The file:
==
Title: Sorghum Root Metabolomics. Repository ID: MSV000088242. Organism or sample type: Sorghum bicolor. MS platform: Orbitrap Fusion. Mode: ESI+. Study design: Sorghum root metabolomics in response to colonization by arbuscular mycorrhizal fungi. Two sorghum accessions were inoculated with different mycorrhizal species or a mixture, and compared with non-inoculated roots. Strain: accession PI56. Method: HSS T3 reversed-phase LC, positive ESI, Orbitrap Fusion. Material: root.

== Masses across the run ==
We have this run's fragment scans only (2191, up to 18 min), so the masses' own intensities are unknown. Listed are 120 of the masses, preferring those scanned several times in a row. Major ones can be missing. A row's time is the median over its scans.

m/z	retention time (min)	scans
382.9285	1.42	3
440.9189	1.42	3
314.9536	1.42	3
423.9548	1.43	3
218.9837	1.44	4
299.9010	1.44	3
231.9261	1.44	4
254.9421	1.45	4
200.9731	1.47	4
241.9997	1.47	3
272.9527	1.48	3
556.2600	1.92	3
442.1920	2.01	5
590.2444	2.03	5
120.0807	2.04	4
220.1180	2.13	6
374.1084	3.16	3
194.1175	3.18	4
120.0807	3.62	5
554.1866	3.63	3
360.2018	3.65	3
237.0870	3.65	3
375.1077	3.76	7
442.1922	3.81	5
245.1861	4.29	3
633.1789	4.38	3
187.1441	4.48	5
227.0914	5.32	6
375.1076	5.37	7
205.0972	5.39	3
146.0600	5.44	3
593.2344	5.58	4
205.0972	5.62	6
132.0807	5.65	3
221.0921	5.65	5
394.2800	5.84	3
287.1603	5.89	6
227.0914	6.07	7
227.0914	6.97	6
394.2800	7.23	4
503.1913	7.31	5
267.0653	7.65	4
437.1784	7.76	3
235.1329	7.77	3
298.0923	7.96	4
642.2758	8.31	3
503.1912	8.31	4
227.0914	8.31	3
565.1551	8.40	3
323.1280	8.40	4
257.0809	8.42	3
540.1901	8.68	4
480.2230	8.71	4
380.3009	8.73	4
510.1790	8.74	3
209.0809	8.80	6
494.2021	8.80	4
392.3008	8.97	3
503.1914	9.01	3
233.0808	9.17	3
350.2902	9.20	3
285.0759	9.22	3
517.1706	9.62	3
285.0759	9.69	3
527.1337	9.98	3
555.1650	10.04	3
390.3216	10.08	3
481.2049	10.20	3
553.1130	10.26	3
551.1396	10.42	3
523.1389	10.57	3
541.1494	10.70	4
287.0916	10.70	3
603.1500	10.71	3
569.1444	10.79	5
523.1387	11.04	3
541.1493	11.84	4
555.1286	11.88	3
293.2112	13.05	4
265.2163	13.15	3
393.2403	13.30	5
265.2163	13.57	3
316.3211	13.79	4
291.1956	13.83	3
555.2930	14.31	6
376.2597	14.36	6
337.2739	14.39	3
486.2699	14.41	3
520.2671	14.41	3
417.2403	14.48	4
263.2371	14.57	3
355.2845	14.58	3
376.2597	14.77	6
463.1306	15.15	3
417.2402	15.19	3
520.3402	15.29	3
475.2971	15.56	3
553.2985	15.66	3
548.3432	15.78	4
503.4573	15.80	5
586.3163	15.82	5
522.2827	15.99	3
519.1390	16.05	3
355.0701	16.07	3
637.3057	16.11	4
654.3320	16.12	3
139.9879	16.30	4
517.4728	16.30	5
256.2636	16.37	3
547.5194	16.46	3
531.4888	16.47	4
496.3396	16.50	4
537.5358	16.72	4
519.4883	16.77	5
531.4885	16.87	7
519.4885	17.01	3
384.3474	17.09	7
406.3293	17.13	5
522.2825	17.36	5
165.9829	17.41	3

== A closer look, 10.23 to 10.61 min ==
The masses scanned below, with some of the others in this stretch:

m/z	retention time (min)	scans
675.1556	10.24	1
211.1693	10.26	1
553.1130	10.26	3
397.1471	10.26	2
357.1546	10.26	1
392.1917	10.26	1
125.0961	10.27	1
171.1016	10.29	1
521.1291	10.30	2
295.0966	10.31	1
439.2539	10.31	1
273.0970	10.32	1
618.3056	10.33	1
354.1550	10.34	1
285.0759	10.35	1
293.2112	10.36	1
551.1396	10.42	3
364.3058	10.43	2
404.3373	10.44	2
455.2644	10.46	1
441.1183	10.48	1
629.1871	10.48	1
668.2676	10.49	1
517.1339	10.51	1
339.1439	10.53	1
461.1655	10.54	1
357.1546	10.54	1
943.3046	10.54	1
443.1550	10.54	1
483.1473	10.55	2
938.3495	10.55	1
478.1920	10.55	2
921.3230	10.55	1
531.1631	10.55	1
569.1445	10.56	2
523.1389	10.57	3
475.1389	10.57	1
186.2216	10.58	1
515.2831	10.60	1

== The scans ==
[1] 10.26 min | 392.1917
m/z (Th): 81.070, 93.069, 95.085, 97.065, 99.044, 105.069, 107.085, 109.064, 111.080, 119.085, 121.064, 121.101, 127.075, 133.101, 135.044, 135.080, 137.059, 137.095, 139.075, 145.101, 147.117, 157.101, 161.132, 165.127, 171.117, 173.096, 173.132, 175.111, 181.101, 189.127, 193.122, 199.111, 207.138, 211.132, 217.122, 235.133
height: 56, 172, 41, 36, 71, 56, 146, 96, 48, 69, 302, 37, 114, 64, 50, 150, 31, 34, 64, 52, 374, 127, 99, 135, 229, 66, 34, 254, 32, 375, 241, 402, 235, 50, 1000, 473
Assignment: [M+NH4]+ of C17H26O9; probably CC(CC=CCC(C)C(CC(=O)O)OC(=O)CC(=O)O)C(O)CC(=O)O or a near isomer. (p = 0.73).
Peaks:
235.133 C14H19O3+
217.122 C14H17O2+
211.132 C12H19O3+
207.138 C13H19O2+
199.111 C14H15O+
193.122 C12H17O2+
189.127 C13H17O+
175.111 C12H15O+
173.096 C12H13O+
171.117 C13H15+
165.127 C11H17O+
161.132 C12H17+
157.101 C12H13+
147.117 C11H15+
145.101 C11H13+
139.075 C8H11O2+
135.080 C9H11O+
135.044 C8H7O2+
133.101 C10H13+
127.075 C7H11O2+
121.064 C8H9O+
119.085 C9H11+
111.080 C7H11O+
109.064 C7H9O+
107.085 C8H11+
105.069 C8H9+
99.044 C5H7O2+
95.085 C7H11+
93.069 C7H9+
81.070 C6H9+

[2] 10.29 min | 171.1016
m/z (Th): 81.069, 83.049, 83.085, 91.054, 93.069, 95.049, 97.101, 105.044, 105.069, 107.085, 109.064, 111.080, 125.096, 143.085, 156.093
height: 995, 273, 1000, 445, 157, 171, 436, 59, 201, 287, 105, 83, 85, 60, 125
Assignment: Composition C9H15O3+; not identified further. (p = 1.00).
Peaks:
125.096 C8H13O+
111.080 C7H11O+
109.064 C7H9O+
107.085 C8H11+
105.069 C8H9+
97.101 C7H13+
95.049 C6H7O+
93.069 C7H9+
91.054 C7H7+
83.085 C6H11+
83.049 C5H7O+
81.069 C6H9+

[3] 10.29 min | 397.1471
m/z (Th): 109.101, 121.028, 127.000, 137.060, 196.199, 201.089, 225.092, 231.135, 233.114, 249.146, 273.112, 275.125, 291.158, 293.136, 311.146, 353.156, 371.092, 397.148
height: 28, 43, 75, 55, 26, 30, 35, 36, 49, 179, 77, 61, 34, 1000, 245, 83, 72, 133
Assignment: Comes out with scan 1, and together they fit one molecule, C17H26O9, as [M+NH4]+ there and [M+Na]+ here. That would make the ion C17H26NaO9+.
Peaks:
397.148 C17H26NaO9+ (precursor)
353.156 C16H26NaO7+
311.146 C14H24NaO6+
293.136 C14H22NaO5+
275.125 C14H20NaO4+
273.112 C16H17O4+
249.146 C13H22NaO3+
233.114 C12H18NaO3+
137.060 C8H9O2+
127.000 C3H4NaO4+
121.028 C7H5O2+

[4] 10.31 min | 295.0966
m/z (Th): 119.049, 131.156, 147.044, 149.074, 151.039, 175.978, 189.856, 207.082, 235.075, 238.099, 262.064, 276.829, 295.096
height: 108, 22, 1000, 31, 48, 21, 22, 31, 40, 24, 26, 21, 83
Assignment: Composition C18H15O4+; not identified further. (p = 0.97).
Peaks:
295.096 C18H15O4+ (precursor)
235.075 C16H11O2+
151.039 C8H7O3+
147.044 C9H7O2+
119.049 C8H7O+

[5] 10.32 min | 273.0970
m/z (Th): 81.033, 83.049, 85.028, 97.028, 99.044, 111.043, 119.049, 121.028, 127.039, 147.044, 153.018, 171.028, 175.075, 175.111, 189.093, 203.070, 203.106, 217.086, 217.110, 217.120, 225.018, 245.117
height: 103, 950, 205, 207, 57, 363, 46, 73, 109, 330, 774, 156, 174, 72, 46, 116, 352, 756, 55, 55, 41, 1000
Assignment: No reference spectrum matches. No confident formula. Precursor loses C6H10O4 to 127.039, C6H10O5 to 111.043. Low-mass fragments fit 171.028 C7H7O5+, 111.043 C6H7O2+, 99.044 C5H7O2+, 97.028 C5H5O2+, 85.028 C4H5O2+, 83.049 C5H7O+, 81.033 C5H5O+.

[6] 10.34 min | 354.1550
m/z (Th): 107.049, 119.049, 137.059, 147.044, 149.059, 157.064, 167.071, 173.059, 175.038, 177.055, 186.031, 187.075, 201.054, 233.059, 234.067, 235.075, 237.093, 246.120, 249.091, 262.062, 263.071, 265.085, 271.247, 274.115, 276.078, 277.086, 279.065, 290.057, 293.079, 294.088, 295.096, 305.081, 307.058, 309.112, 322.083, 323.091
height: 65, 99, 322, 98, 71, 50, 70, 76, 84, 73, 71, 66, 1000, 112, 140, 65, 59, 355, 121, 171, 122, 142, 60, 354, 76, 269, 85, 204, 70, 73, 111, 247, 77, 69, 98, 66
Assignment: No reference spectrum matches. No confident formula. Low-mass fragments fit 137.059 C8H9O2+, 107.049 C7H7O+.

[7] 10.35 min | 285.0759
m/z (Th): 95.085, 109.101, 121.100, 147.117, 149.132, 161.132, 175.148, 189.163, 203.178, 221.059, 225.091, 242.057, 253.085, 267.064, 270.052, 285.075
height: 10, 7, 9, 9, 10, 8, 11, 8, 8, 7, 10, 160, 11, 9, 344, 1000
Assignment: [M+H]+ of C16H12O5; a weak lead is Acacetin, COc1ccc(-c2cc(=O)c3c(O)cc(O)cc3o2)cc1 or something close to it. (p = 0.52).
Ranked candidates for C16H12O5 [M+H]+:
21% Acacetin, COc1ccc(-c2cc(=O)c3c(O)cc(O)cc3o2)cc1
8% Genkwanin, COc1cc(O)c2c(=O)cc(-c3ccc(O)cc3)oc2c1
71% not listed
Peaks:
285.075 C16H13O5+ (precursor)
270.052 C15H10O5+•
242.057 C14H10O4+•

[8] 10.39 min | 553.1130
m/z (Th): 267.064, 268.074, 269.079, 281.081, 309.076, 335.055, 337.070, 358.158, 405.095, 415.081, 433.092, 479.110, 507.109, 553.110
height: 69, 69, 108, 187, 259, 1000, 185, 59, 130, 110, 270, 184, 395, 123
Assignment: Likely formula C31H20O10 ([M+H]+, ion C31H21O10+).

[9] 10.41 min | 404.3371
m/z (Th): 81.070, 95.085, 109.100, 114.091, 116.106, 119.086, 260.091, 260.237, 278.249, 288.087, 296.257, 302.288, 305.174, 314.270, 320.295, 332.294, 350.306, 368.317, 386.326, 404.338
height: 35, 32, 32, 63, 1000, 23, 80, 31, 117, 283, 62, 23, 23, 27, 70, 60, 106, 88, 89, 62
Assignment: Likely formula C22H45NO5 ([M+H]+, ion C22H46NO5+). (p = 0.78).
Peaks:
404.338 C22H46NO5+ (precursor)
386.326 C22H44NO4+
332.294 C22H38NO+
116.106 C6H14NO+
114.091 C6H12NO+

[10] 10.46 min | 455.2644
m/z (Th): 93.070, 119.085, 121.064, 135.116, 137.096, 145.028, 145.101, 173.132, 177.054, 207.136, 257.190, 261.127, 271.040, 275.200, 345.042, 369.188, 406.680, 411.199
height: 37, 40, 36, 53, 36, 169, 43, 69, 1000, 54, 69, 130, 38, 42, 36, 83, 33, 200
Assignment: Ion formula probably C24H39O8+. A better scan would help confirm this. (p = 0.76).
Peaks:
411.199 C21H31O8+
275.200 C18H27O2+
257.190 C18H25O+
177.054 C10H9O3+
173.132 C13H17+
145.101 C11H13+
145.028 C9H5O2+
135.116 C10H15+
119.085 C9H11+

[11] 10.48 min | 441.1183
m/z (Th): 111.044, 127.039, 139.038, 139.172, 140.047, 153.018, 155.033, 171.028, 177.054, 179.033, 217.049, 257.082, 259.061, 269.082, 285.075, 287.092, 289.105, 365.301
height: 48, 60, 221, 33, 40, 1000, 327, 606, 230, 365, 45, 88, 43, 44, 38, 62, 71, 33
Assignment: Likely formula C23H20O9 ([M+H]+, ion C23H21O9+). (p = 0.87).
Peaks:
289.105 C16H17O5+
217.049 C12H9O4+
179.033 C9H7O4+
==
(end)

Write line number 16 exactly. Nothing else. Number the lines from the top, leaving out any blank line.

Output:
556.2600	1.92	3